Stopping the Killing during the 'Peace': Peacekeeping and the Severity of Post-Conflict Civilian Victimization
48 Pages Posted: 16 Jul 2012 Last revised: 12 Sep 2012
Date Written: 2012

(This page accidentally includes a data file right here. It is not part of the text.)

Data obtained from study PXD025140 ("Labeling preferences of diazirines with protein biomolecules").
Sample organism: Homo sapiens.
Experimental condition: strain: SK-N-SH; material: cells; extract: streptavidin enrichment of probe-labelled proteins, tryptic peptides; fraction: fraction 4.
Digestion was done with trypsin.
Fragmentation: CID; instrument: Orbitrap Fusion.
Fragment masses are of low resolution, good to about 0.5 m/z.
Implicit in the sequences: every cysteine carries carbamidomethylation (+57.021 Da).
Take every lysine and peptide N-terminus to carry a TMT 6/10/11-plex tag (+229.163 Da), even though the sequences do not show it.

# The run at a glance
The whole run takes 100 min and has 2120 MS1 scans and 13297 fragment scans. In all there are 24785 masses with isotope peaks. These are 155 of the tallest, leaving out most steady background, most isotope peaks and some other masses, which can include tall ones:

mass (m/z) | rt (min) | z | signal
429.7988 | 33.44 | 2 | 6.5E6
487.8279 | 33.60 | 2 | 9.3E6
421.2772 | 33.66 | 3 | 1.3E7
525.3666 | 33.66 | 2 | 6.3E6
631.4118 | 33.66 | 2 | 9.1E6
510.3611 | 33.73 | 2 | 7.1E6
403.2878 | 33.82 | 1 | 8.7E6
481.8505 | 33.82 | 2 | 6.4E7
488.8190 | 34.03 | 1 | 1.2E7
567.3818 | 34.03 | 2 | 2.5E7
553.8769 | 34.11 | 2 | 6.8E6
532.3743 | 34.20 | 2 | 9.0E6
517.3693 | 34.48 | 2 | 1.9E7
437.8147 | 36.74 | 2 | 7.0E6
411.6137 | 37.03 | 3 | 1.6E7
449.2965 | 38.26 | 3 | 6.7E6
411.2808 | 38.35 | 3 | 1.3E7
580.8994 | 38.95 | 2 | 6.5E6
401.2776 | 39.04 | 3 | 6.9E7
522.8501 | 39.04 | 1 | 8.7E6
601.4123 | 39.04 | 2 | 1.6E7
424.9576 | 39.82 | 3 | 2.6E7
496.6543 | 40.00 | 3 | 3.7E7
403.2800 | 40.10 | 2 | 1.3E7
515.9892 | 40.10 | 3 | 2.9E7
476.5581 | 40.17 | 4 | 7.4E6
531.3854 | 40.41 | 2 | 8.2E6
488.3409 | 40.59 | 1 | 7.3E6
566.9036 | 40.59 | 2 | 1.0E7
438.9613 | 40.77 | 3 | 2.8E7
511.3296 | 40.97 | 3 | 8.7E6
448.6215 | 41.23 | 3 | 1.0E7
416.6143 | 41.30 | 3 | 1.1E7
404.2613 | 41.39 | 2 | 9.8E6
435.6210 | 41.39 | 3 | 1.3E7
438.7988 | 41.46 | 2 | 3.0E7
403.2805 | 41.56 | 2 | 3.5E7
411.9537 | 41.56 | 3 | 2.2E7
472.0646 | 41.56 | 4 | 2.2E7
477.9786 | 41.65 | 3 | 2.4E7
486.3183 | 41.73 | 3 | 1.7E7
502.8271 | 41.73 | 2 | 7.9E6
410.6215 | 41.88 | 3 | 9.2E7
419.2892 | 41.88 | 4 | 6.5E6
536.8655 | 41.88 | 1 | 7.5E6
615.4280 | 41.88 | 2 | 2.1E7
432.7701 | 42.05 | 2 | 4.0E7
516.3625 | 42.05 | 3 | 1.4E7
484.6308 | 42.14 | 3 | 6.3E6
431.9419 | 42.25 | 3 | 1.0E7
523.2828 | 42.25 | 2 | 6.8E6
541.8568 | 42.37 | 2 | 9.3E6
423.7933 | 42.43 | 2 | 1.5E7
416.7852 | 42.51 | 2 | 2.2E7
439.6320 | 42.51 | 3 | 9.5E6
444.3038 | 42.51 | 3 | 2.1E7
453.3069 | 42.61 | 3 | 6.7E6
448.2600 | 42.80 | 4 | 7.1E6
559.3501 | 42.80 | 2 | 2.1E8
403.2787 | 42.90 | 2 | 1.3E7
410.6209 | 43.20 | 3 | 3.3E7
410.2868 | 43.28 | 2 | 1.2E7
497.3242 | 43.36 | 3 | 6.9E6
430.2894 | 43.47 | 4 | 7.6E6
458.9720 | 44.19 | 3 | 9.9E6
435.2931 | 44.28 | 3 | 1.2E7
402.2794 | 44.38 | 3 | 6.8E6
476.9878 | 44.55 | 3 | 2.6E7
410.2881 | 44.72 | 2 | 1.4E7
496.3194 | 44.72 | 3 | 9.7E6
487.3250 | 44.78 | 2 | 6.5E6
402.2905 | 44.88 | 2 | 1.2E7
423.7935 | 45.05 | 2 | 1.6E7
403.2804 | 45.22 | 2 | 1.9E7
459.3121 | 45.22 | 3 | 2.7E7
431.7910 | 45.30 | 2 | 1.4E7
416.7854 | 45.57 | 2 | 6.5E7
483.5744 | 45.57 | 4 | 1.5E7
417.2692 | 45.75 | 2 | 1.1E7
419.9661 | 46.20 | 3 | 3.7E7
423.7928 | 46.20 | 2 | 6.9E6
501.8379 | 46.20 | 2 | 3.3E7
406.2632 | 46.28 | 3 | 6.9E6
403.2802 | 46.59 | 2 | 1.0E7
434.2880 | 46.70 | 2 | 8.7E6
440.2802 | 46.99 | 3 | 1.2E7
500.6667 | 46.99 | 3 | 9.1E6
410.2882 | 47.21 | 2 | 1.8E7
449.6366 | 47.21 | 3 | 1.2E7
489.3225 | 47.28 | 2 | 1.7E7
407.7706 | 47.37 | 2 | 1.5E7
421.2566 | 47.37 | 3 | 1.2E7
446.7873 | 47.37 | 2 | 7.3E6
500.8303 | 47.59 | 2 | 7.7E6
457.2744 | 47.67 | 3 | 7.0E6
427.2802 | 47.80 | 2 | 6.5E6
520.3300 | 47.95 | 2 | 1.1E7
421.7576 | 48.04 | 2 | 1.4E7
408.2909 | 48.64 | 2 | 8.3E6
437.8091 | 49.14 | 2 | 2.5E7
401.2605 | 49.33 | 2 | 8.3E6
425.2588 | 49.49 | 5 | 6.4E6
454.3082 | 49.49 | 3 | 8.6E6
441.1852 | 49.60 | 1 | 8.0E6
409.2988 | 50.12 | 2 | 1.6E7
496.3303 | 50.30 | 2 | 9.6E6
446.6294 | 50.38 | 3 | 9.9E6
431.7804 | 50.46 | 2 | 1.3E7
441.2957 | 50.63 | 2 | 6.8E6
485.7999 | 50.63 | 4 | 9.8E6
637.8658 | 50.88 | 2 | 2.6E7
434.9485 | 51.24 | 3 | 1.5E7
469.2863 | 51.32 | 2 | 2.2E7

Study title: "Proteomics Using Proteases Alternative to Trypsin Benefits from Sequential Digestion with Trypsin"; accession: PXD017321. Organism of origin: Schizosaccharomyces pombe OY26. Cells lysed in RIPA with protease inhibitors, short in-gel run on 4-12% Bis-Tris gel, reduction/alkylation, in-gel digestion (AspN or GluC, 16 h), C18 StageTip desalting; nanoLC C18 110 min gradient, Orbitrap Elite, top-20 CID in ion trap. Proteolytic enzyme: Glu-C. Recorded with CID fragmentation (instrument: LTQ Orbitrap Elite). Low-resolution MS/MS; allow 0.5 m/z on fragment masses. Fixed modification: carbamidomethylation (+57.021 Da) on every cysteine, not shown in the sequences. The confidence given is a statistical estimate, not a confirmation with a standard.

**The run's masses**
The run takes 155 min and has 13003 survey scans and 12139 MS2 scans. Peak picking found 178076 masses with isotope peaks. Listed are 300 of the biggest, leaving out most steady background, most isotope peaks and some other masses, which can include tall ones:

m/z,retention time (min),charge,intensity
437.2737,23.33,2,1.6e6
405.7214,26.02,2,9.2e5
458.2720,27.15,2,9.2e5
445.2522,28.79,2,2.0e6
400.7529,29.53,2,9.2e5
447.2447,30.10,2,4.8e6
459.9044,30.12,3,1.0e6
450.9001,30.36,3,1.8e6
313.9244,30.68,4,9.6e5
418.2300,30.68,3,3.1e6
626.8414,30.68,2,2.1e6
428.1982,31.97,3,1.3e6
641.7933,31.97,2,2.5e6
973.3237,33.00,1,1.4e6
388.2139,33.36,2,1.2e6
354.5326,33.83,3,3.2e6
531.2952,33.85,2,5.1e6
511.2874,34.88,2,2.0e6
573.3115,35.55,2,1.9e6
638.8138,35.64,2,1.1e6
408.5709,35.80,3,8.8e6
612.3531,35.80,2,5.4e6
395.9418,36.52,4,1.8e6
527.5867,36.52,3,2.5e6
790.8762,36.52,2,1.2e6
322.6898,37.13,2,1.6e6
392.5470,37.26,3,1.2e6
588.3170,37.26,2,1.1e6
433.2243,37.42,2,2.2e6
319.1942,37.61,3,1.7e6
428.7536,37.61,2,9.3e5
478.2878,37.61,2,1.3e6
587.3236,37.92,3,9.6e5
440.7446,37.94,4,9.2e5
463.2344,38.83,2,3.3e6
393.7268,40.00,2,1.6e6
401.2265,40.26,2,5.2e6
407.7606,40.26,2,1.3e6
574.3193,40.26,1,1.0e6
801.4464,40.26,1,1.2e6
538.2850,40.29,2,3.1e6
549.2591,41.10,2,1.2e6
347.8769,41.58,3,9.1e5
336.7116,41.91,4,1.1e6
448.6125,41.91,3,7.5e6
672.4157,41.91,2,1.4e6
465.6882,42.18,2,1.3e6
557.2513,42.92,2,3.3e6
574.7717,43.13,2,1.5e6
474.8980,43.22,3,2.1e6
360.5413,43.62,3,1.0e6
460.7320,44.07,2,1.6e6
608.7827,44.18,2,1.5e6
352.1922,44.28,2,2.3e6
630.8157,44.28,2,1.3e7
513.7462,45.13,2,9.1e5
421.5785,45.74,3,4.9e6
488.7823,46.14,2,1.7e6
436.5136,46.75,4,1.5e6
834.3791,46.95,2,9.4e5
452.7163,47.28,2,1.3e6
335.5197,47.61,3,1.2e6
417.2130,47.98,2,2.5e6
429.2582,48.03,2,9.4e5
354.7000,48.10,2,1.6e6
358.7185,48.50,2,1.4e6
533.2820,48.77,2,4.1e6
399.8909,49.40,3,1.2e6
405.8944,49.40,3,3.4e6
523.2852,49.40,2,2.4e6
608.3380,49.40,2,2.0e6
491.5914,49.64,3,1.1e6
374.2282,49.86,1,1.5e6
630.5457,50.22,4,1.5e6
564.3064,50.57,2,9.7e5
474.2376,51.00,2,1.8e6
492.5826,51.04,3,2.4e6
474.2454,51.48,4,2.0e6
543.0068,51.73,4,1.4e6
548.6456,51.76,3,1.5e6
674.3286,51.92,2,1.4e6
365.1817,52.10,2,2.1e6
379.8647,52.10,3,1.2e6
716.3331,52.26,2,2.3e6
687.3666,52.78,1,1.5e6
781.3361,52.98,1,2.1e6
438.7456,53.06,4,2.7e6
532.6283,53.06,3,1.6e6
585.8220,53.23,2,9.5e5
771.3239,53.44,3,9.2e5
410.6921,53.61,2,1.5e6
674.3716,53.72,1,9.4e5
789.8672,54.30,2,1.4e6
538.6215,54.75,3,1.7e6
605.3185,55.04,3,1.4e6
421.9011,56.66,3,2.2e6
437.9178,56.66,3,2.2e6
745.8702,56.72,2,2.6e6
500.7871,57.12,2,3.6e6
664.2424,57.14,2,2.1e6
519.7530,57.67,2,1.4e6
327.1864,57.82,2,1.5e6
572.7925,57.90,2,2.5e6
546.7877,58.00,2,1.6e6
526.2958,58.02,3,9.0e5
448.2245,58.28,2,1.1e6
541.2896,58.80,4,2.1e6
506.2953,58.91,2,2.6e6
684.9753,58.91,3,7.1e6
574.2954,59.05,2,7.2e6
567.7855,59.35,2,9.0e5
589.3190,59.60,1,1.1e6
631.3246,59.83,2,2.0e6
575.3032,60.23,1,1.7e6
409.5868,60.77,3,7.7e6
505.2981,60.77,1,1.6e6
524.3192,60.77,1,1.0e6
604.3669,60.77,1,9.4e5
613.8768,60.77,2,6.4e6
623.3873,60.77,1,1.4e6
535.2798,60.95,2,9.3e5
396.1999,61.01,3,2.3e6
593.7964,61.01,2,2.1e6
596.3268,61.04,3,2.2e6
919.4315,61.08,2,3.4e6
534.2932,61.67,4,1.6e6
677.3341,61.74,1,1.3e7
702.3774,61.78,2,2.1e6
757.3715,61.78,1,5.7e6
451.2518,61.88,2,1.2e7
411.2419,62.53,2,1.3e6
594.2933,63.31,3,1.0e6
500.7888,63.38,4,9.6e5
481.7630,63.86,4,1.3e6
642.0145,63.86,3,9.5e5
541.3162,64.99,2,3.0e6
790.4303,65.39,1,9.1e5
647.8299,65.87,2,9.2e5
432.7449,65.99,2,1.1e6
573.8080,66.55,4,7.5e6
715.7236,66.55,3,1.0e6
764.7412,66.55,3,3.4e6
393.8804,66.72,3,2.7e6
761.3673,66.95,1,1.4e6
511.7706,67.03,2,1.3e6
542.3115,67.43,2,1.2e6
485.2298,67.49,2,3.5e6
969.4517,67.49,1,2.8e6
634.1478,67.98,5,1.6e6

Recent research has investigated the relative success of peacekeeping operations and external interventions in stabilizing post-conflict states, preventing the return to armed hostilities between belligerents, and reducing civilian abuse during civil conflict. This research has shed light on important theoretical and policy relevant issues. However, scholars have largely neglected to evaluate the role of peacekeeping in protecting civilians during the notoriously unstable postconflict period. Even after active conflict between belligerents has ended government forces and rebel factions may persist in abusing civilians in order to reinforce conflict gains, shape the postconflict environment, or exact revenge for wartime grievances. This analysis investigates the effectiveness of peacekeeping missions in protecting civilians during the post-conflict 'peace'. Using newly collected data on the number and type of United Nations peacekeeping personnel commitments along with civilian victimization data for all African conflicts between 1990 and 2010, we find that greater numbers of UN peacekeeping troops reduce both rebel and government factions’ use of violence against civilians. By contrast, the commitment of larger numbers of UN observers is positively correlated with violence.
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